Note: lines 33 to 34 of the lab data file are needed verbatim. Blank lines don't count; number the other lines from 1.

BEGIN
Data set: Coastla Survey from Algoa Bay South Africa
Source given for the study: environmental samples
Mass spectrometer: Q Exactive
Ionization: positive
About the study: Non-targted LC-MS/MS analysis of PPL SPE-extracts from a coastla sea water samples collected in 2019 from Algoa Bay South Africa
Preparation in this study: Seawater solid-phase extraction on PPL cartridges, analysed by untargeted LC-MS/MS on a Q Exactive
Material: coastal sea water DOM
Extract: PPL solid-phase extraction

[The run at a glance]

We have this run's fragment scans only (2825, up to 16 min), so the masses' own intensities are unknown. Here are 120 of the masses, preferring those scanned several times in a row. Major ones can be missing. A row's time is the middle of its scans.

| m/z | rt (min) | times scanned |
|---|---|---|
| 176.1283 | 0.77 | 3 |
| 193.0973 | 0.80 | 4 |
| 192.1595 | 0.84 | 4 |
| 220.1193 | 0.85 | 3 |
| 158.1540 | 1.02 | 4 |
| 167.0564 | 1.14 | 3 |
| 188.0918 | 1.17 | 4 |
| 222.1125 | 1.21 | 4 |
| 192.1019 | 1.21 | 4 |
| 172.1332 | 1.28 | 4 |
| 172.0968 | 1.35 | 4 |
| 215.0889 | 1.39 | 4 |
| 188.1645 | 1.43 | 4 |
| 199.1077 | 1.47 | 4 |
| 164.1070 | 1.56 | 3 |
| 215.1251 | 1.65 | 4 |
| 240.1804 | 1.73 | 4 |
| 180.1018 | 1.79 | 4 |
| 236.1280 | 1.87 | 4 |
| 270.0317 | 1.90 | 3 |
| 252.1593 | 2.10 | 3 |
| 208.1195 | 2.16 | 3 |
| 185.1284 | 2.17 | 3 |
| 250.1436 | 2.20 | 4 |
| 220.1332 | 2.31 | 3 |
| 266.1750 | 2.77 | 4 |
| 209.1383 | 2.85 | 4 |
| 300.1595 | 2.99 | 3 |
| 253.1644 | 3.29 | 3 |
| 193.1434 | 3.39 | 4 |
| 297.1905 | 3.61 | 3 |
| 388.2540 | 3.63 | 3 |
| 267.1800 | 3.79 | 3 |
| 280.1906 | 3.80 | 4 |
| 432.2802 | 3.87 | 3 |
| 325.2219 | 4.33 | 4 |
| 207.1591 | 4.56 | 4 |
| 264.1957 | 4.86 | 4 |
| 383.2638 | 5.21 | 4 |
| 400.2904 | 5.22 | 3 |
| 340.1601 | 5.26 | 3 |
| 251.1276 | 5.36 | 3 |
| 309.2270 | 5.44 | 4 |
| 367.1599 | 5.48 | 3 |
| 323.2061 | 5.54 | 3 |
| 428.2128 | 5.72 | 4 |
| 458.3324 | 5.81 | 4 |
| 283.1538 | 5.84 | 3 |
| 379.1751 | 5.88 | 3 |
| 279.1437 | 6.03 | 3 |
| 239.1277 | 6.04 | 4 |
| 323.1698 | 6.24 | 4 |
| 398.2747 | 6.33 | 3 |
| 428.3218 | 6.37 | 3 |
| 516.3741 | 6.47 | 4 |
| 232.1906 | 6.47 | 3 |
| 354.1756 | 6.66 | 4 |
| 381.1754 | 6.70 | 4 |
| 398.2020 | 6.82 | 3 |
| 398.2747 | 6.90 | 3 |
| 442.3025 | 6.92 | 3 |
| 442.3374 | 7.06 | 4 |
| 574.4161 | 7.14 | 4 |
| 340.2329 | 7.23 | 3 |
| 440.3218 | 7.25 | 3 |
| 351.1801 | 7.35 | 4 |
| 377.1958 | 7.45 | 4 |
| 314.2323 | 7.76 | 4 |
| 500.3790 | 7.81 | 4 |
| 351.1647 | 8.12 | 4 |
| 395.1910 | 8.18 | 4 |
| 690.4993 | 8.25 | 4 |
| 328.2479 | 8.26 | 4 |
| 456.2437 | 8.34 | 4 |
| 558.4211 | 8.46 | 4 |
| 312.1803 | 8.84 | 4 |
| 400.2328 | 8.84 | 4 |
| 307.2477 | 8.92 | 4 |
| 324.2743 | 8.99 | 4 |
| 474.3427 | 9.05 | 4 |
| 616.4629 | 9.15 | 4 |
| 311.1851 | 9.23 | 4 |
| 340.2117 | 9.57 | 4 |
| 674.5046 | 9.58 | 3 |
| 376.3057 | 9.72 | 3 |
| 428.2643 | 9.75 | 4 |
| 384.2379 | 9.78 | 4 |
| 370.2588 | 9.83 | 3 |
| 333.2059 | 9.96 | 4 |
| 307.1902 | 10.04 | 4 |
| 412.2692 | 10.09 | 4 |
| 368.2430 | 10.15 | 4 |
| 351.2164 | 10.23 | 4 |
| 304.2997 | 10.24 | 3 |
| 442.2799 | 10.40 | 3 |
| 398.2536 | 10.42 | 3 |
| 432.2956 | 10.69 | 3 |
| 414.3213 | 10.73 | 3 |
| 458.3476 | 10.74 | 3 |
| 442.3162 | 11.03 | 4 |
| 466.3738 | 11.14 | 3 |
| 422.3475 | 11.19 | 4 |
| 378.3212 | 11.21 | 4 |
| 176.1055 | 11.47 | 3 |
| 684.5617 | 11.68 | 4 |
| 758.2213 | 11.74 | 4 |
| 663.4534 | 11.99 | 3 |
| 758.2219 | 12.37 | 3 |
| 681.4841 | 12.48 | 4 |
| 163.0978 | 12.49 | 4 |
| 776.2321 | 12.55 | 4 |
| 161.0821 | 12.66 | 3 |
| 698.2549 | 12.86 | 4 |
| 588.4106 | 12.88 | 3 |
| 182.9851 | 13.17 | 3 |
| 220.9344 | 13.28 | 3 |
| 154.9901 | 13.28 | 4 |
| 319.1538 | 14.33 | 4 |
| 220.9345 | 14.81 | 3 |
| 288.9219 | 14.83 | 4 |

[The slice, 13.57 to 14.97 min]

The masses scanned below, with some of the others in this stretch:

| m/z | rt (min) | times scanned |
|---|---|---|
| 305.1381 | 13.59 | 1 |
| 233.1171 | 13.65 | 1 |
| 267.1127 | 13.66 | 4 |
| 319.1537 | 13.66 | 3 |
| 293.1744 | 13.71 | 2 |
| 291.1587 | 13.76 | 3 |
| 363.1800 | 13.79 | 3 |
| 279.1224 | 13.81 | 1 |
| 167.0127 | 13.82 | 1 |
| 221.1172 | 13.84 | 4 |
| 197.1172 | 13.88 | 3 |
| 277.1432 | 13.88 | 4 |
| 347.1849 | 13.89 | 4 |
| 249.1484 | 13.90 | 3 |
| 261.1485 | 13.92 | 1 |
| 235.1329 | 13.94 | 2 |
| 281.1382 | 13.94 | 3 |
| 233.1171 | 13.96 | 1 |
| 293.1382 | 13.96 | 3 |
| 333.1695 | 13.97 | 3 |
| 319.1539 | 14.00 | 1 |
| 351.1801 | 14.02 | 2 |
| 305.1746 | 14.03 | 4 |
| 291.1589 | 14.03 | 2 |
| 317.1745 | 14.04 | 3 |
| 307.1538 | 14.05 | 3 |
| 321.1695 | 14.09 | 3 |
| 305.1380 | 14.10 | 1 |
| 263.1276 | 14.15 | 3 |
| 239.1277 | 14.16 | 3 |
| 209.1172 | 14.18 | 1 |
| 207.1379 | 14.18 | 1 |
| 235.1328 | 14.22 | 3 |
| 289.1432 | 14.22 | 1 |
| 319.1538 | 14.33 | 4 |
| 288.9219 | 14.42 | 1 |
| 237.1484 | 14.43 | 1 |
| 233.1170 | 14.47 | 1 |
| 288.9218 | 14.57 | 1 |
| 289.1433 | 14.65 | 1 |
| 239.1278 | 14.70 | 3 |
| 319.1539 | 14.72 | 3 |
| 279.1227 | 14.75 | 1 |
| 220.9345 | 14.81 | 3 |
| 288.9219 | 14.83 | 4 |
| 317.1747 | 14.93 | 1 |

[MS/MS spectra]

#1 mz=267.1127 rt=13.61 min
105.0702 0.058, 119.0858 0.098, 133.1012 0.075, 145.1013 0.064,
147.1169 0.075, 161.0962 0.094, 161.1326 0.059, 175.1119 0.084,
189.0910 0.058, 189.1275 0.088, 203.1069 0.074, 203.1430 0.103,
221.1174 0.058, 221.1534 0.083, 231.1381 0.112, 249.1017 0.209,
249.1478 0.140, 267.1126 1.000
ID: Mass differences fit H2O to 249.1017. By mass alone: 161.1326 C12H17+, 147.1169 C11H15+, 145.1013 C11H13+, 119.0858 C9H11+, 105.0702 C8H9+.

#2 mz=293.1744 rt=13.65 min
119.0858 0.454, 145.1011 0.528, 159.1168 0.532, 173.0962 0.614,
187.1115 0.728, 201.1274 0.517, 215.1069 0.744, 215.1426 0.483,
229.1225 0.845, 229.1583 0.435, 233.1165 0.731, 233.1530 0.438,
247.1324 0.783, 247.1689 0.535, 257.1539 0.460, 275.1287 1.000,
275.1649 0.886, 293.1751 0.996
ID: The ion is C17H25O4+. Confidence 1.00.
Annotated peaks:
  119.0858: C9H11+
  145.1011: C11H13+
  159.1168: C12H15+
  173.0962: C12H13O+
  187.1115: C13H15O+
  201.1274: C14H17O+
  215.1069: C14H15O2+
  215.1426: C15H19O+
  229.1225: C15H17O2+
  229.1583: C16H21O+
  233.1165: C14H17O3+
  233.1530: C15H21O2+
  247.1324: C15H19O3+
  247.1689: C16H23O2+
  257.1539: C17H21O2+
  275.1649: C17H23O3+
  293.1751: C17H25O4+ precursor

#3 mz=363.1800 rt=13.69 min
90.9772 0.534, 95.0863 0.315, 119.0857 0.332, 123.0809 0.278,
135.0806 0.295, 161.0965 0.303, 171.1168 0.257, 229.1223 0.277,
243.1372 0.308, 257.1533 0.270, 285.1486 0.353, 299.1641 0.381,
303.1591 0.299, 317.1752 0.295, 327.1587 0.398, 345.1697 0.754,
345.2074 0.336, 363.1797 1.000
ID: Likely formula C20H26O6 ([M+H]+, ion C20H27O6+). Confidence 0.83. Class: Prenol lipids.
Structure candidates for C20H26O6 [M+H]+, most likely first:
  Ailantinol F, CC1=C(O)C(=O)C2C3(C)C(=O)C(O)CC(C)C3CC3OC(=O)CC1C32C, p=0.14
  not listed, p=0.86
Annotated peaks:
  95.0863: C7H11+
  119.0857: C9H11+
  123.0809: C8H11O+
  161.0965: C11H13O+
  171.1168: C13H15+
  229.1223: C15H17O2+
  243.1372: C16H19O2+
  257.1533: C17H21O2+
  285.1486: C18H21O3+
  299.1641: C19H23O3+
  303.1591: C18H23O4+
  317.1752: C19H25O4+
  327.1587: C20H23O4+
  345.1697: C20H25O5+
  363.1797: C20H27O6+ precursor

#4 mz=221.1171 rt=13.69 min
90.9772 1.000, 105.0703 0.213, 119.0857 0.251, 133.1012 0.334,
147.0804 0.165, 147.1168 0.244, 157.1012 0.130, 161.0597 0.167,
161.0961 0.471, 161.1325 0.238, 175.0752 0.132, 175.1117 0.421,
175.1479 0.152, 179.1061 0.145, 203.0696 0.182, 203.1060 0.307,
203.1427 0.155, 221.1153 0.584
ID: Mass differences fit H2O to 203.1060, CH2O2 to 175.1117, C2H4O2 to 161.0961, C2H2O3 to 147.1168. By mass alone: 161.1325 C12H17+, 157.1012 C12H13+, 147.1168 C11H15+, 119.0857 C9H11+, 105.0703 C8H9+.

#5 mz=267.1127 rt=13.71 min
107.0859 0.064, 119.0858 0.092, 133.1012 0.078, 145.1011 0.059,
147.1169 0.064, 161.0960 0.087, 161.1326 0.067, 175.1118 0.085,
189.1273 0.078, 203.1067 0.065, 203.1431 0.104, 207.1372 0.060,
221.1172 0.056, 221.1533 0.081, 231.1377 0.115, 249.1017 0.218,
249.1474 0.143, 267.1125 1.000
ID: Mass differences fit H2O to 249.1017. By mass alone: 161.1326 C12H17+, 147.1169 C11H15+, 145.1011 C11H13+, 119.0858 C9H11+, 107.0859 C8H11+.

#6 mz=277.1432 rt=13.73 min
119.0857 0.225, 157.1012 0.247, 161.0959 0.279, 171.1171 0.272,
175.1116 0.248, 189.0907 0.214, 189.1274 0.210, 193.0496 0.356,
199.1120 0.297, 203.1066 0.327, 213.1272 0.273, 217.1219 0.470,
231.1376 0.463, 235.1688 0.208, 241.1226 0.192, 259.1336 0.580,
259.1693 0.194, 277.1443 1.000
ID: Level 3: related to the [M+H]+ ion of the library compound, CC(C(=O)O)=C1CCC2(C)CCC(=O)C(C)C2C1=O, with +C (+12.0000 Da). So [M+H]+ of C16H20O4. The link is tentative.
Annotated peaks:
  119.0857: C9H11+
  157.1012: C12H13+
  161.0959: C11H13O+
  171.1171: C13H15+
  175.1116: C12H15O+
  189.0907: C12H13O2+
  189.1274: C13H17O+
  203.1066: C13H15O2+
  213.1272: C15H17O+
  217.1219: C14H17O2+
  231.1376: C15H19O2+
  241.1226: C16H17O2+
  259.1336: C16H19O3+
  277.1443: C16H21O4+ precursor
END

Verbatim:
| 252.1593 | 2.10 | 3 |
| 208.1195 | 2.16 | 3 |